To most people, optometrists are simply there to test eyes and possibly prescribe glasses. Those who go for regular eye examinations will also know that optometrists screen for eye health problems like glaucoma or cataracts. To the vast majority of consumers, that’s where it ends: either a person can see well, or they can’t; either they have eye-related health issues, or they don’t. But there’s more to vision than this, says Australian behavioural optometrist at Eyes in Design’s Bondi practice, Jacqueline Gattegno.
Behavioural optometry offers a proactive approach to eyesight that, in certain cases, reduces the chances of vision problems developing in the first place, and when its precepts are applied to children, its benefits can have particularly far-reaching implications.
It would be a mistake, however, to see behavioural optometry as a field that only benefits kids who need help in putting their eyes to work for them. Sportspeople, office workers, and people with neurological problems are among those who might benefit. Not everyone needs intervention from a behavioural optometrist, but those who do are likely to experience its evidence-based medical benefits.
Beyond Deciding if They Need Glasses
While behavioural optometrists like Jacqueline Gattegno are able to prescribe glasses and contact lenses when they’re needed, their qualifications and experience have progressed further to include the diagnosis and treatment of issues ranging from poor eye coordination to focusing problems, lazy eye, turned eye and difficulties in tracking texts sequentially.
Behavioural optometrists are also trained to assess what we do with information from eyes: for example, how we use it to coordinate movements, or how we synthesise visual information and auditory information. Finally, the things people use their eyes for are assessed and linked to skills that can be improved and risks that need to be combatted.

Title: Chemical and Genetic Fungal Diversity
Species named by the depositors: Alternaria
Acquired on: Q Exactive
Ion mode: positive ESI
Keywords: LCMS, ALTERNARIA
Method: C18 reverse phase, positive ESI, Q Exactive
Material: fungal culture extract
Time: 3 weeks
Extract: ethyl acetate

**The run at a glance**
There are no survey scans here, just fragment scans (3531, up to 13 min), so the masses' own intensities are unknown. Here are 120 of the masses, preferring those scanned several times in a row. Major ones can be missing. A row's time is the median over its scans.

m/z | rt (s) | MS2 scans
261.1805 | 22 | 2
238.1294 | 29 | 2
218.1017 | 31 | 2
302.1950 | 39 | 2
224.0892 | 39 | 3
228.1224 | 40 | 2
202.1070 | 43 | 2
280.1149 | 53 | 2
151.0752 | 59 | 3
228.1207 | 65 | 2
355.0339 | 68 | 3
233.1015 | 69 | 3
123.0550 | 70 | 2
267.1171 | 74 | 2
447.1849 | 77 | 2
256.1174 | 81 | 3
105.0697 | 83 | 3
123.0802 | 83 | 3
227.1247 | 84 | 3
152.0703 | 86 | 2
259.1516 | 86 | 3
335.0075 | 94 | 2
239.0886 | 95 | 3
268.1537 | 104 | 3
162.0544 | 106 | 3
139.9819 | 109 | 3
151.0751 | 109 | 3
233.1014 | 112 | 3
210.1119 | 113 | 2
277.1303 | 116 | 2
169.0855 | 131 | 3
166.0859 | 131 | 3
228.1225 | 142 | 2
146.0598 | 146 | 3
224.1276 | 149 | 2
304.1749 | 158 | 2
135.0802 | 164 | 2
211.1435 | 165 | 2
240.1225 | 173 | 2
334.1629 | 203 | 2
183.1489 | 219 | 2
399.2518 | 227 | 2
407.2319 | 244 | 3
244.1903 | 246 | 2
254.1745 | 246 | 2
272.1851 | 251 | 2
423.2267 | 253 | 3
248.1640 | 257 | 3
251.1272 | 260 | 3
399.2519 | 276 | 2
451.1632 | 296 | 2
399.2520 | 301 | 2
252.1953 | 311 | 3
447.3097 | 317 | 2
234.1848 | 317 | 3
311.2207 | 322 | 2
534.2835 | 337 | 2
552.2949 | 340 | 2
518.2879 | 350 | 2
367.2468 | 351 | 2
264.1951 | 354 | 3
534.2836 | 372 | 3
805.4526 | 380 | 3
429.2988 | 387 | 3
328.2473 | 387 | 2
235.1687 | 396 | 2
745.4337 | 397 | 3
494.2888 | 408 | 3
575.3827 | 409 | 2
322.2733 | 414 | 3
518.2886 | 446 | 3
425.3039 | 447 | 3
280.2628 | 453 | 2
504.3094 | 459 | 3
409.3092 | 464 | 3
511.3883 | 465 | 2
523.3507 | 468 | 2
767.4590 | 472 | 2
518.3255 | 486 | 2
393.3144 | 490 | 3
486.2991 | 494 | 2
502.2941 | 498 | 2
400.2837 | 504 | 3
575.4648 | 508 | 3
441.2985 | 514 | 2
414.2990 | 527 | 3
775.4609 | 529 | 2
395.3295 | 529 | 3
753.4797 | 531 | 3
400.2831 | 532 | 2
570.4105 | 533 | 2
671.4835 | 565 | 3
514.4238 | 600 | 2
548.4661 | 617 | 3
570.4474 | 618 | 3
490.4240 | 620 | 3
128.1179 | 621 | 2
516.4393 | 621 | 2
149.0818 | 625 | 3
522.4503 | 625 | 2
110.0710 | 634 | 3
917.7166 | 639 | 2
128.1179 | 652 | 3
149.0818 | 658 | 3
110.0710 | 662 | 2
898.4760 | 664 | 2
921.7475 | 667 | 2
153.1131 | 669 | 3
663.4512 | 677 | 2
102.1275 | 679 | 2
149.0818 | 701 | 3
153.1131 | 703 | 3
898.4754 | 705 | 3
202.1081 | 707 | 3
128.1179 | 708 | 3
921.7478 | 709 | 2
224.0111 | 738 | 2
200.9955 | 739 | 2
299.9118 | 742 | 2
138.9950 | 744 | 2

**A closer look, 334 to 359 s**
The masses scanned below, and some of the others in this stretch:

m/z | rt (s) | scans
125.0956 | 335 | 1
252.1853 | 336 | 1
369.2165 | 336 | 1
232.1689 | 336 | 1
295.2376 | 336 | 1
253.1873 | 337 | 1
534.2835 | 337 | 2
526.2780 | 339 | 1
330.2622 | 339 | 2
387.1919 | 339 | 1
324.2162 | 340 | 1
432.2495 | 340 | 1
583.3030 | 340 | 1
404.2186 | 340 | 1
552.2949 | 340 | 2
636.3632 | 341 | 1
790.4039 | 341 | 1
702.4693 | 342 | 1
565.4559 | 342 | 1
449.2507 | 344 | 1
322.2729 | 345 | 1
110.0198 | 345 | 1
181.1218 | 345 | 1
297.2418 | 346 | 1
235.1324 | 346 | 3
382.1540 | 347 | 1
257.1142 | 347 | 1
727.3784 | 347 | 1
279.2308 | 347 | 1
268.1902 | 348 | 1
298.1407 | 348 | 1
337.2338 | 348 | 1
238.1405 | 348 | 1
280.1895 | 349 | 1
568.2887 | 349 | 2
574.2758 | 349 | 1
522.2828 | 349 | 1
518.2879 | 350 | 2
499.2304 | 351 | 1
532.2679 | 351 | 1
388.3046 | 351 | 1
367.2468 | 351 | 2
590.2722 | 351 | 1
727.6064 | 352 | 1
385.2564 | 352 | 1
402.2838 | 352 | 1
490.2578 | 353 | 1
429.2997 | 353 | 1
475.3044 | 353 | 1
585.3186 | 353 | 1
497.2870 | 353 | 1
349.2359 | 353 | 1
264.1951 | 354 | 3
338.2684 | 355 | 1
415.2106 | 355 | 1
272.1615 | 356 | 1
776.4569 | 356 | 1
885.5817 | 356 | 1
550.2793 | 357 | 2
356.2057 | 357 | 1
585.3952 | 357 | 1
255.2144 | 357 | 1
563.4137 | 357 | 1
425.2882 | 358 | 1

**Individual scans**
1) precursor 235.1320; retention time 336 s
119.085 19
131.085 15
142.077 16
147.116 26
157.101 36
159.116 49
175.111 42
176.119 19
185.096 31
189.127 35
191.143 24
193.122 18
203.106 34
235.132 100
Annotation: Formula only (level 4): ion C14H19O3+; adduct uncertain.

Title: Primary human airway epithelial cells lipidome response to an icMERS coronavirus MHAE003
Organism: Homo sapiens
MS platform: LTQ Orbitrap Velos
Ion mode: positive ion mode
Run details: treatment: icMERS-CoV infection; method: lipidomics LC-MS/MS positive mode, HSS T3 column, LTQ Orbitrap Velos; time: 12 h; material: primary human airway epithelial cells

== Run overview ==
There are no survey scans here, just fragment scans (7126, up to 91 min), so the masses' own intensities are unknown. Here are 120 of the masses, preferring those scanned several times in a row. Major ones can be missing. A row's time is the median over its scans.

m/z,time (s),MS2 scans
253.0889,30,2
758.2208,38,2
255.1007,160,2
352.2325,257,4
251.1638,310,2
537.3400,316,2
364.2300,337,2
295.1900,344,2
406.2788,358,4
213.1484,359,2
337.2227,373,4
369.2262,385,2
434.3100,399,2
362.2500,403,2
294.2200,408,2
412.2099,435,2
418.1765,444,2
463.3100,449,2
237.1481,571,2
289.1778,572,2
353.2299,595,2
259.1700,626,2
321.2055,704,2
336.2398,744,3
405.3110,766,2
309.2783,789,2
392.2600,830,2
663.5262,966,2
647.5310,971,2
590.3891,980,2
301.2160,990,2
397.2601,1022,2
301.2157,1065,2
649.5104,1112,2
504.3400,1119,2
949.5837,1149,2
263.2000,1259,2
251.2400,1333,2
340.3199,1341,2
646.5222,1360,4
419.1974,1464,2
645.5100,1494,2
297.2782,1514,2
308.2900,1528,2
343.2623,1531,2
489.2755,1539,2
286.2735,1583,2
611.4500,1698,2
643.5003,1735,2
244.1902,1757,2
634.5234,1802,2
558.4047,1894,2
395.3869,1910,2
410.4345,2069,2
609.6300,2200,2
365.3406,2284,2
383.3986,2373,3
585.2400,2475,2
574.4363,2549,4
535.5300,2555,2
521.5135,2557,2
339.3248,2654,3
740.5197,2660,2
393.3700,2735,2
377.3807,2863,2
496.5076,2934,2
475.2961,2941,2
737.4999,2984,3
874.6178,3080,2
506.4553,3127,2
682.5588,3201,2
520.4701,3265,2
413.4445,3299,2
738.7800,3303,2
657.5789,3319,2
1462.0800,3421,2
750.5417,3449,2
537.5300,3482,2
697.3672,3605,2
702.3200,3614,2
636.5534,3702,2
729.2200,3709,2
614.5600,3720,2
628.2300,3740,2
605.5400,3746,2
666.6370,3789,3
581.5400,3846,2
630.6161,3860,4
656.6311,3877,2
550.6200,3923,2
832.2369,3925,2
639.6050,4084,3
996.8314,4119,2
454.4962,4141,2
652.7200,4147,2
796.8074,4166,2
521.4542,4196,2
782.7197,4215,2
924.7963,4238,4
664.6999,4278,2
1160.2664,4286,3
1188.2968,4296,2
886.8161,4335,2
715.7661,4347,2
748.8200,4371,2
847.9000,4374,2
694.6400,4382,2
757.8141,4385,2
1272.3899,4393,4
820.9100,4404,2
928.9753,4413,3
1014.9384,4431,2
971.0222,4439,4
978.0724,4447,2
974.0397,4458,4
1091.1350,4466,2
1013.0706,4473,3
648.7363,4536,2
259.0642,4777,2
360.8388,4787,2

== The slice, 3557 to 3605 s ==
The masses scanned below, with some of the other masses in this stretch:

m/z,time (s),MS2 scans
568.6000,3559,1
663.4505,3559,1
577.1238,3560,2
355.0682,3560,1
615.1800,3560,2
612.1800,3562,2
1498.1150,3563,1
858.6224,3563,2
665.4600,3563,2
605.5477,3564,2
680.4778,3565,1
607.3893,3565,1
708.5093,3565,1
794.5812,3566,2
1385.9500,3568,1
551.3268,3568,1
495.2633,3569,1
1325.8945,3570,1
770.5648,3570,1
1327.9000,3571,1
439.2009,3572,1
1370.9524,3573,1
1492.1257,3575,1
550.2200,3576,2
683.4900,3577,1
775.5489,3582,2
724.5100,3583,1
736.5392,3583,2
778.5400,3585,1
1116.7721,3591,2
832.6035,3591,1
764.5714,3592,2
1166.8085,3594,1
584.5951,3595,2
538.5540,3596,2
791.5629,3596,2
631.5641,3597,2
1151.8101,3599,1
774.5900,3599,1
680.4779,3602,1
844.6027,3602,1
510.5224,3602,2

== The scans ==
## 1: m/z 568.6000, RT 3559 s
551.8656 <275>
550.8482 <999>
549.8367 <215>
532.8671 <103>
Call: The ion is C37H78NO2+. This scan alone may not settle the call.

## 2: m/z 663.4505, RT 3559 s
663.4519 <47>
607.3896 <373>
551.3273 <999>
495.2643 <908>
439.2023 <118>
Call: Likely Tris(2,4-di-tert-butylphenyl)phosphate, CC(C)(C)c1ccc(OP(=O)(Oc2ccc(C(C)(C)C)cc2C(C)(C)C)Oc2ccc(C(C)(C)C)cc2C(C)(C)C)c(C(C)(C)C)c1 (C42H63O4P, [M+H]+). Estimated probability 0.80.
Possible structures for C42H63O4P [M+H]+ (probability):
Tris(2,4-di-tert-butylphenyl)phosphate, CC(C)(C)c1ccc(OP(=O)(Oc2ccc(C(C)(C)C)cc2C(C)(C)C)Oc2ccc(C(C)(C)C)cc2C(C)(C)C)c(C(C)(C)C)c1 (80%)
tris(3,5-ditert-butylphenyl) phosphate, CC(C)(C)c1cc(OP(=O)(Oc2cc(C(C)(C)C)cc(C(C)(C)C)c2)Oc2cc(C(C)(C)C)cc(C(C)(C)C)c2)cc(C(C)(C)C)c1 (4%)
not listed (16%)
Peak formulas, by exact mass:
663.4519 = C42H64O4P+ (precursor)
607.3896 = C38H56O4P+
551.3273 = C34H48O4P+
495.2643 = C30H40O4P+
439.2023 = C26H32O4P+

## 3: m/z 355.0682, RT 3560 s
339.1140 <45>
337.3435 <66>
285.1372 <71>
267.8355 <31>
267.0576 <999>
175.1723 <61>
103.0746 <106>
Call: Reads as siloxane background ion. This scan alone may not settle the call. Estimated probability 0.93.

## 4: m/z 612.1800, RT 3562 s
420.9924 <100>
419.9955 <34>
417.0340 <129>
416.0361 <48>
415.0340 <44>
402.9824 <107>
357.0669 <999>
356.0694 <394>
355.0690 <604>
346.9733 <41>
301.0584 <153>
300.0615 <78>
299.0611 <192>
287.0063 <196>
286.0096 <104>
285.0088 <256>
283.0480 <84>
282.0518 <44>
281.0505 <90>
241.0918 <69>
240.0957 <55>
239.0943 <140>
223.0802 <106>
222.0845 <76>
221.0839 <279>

In short, behavioural optometry examines the ways in which we use our eyes, and offers therapies that include but also transcend prescription eyewear in order to help us to use vision more effectively. It can even prevent progressive deterioration in vision that may otherwise have led to a need for glasses or glasses stronger than the ones already worn.
According to the Australian College of Behavioural Optometrists (ACBO), behavioural optometry has three goals: preventing the development or deterioration of eye and vision problems; treating the ones that are already present; and developing visual abilities, particularly those needed by children to fulfil their academic potential.
Jacqueline confirms: “From children striving to get the full benefit of their education, to active adults who realise that visual training may be as important as physical training in boosting performance, office workers who spend long hours in front of computer screens, and older people who are working to take care of their visual health, behavioural optometry can have benefits,” says Jacqueline. “It all begins with an examination in which your visual skills and needs are assessed.”
Specs, and More Than Just Specs
Apart from prescription eyewear, which is sometimes tinted to help address the impact of certain conditions on the eyes, behavioural optometry offers eye health advice, and therapeutic techniques that help with vision and vision-related challenges.
“The diagnostic methods, the therapies, and the options we offer at Eyes in Design Bondi are not unique,” says Jacqueline, “but the general public is largely unaware of them. If they don’t have problems with their eyes, they don’t need to know. But it is of concern that many adults and children are struggling with unaddressed eye-related issues.”
HEAR: Ultra106.5FM Interview with Jacqueline Gattegno – Changes in Eyesight Due to a Rise in Stress Levels
For more information on vision therapy and how it works, or to book an appointment, visit the Smart Vision website: Optometrists Sydney: Optometry Services For Children and Adults | Smart Vision; for specific information about Myopia treatment and prevention visit Myopia Prevention: Solutions, Control And Treatment In Sydney; and for detailed information about Myopia Treatment visit Orthokeratology In Sydney: The Non Surgical Alternative.
To book an appointment for a thorough eye check-up, click here or Call the Bondi clinic on (02) 9365 5047 or the Mosman clinic on (02) 9969 1600.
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